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RINGTOWN WILBERT VAULT WORKS v. SCHUYLKILL MEM. PA

UNITED STATES DISTRICT COURT FOR THE EASTERN DISTRICT OF PENNSYLVANIA


December 30, 1986

RINGTOWN WILBERT VAULT WORKS
v.
SCHUYLKILL MEMORIAL PARK, INC. and CENTURION VAULT COMPANY

The opinion of the court was delivered by: HUYETT

MEMORANDUM AND OPINION

 HUYETT, J.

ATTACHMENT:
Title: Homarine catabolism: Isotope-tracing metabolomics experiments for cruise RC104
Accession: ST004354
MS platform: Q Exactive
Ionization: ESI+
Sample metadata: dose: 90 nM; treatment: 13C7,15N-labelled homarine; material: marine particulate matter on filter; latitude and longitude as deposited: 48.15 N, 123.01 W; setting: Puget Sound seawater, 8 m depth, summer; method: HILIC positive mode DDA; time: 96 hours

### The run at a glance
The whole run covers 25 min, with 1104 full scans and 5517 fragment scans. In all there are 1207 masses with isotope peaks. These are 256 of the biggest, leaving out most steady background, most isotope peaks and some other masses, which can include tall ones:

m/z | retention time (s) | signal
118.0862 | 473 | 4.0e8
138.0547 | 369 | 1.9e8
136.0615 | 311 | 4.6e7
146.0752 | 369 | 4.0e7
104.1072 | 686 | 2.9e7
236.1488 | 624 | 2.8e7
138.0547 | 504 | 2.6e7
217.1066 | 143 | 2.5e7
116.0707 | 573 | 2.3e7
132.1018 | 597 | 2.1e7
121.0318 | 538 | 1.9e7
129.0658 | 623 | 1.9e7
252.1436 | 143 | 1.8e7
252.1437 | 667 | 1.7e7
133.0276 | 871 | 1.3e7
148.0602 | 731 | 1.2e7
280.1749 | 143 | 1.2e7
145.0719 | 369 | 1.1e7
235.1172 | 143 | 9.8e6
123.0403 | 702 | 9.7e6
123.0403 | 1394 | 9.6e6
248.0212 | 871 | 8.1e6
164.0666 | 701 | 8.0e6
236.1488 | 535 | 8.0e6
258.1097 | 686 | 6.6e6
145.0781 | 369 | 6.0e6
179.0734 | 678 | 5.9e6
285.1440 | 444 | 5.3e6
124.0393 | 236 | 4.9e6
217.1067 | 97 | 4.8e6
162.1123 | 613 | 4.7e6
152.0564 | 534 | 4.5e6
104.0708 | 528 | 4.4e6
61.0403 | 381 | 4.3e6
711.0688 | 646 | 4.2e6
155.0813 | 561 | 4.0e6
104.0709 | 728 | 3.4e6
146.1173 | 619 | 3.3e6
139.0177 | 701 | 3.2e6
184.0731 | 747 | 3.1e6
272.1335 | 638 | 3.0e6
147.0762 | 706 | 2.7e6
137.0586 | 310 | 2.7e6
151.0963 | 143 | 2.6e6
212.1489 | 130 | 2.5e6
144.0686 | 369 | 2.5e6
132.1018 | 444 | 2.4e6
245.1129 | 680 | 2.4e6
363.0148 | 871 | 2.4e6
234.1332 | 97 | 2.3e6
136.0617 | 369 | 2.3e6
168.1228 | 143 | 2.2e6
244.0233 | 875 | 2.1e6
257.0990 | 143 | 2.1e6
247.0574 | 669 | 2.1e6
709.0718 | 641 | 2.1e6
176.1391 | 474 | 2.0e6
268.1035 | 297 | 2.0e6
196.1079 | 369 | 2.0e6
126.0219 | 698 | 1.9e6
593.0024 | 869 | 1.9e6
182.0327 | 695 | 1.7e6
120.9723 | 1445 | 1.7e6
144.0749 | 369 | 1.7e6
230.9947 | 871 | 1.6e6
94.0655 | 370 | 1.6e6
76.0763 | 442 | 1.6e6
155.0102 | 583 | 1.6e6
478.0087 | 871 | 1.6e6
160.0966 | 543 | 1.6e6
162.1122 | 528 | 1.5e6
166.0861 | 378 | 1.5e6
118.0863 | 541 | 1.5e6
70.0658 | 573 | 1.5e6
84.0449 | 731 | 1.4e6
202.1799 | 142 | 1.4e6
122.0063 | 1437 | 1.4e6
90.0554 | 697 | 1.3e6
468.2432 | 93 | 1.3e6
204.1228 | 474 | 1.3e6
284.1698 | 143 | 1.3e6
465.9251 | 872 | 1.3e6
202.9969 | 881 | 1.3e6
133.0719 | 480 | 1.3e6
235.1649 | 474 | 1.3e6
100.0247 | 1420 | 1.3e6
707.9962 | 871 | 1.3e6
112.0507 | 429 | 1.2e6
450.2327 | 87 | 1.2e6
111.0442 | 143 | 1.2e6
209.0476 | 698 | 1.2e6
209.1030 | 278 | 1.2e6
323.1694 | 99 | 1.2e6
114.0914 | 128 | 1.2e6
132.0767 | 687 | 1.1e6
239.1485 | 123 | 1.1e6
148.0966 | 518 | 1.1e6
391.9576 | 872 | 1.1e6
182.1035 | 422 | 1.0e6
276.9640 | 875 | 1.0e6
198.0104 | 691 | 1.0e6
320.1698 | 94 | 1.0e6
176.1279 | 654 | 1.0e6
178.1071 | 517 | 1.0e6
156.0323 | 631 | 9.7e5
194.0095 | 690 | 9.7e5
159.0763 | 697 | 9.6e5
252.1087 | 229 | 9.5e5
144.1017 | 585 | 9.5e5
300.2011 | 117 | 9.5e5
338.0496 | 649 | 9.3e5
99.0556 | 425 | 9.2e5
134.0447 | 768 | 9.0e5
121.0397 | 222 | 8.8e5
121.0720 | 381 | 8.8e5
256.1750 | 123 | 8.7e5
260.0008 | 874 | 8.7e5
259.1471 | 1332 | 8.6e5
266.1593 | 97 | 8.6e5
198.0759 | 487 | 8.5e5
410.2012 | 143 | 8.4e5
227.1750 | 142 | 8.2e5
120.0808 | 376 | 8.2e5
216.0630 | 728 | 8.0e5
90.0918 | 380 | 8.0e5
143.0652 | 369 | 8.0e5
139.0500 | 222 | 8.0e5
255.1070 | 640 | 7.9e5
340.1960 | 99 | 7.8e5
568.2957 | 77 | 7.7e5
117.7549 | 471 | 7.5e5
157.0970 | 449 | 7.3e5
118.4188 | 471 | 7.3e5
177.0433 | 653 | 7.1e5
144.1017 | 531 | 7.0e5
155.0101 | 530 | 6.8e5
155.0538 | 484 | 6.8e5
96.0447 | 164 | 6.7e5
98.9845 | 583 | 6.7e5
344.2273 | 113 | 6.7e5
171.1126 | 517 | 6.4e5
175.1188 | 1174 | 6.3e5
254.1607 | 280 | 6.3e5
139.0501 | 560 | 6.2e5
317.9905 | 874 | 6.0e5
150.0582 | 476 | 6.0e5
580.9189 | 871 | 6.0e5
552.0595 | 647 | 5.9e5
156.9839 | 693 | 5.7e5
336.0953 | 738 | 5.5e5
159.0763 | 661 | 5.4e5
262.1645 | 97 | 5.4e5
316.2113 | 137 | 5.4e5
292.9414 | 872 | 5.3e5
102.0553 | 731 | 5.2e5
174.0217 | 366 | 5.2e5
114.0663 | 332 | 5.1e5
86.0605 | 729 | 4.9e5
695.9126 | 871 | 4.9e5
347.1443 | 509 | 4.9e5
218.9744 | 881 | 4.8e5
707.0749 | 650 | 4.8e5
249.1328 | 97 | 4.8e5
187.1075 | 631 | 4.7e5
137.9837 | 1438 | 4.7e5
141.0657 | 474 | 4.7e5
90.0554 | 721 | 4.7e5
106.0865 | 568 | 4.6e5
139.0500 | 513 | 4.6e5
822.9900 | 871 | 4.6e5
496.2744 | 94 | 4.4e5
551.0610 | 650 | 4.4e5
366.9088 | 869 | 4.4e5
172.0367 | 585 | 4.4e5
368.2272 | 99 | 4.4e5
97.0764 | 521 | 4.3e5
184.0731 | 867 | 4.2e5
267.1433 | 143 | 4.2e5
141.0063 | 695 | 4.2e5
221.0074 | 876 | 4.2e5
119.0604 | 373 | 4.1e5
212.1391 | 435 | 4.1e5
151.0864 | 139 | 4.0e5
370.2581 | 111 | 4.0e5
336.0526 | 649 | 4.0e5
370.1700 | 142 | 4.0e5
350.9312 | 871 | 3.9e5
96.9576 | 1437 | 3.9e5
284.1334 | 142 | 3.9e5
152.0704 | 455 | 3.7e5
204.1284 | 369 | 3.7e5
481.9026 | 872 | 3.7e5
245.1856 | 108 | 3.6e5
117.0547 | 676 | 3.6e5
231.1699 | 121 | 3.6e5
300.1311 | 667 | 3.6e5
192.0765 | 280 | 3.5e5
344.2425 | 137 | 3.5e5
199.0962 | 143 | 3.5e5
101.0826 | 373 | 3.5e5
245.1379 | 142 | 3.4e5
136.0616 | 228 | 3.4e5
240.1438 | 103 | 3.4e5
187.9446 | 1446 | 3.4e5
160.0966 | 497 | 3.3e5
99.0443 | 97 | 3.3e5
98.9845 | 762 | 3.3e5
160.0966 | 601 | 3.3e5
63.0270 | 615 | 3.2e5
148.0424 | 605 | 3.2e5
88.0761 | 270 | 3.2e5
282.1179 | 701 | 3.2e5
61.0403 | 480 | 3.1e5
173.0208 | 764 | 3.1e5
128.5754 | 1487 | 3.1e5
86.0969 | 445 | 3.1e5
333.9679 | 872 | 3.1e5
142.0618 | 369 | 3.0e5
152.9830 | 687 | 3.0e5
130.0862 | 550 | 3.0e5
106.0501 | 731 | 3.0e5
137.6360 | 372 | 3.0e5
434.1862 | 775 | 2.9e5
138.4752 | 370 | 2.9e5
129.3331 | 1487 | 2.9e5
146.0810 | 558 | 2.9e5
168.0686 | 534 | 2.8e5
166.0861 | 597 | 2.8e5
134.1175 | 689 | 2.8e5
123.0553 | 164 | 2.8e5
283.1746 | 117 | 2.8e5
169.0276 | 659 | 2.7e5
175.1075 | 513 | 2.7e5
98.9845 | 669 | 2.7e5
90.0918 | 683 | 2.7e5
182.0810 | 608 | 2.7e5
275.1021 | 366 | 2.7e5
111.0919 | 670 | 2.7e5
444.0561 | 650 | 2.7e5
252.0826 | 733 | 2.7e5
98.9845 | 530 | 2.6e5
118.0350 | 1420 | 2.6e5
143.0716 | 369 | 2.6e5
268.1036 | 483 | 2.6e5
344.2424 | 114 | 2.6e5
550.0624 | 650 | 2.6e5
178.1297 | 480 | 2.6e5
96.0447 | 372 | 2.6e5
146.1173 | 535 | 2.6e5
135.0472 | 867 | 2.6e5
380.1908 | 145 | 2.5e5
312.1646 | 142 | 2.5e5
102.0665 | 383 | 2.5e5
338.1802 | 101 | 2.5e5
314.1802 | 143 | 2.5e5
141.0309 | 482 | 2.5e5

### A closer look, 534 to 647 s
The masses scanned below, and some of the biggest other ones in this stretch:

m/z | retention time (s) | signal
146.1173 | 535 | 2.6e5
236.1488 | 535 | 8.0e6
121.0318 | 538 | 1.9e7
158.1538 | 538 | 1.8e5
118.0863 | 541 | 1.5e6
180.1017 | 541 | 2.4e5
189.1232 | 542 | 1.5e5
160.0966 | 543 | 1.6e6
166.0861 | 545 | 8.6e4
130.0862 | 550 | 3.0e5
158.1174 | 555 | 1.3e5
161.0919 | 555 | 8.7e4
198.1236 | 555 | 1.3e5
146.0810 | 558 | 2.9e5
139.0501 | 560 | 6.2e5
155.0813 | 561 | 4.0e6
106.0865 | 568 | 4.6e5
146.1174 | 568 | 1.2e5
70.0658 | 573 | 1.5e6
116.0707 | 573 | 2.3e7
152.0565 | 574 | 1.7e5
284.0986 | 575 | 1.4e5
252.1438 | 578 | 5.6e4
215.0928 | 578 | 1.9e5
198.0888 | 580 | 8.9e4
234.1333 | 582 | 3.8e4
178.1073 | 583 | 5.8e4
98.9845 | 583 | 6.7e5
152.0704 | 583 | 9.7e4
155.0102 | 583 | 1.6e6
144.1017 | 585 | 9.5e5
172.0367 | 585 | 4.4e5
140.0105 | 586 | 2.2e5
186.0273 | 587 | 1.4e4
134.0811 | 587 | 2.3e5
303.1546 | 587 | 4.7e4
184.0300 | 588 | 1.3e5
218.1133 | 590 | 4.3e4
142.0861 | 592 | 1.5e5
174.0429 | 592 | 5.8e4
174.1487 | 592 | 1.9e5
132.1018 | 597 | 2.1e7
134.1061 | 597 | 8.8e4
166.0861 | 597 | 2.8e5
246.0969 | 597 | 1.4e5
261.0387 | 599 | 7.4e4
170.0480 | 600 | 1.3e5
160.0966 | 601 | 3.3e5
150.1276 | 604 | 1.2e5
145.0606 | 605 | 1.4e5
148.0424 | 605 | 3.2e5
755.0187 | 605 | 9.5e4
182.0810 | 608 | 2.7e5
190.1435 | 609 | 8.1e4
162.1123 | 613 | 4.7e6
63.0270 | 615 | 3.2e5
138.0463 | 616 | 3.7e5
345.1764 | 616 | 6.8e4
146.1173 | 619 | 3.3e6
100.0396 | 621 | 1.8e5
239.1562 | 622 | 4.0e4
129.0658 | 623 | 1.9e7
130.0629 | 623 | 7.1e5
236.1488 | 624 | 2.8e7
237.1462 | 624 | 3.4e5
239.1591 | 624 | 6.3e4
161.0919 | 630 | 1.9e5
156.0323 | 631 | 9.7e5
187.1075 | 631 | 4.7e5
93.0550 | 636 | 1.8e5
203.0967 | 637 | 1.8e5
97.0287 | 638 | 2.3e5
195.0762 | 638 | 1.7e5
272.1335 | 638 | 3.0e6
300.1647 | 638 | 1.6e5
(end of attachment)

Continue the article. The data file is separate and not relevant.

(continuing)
Plaintiff Ringtown Wilbert Vault Works (Ringtown) has brought this action against Schuylkill Memorial Park (Schuylkill) and Centurion Vault Company (Centurion) under the antitrust laws. Ringtown and Centurion are competitors in the manufacture and sale of burial vaults in Schuylkill County, Pennsylvania. Schuylkill operates a memorial park in Schuylkill County. Plaintiff asserts that Schuylkill has tied the sale and installation of burial vaults to the sale of grave lots, and that Schuylkill has combined with Centurion to execute this tying arrangement and to monopolize the market for the sale and installation of burial vaults in Schuylkill County. At the heart of plaintiff's claims is Schuylkill's admitted practice of requiring its customers to purchase burial vaults through Schuylkill. Schuylkill, in turn, has bought virtually all of those vaults from Centurion. Thus, it is alleged that the defendants have prevented consumers from making individual arrangements for the purchase and installation of burial vaults, and have foreclosed competition. Plaintiff also asserts a state law claim for intentional interference with contract. Currently before me are motions for summary judgment submitted by each of the parties.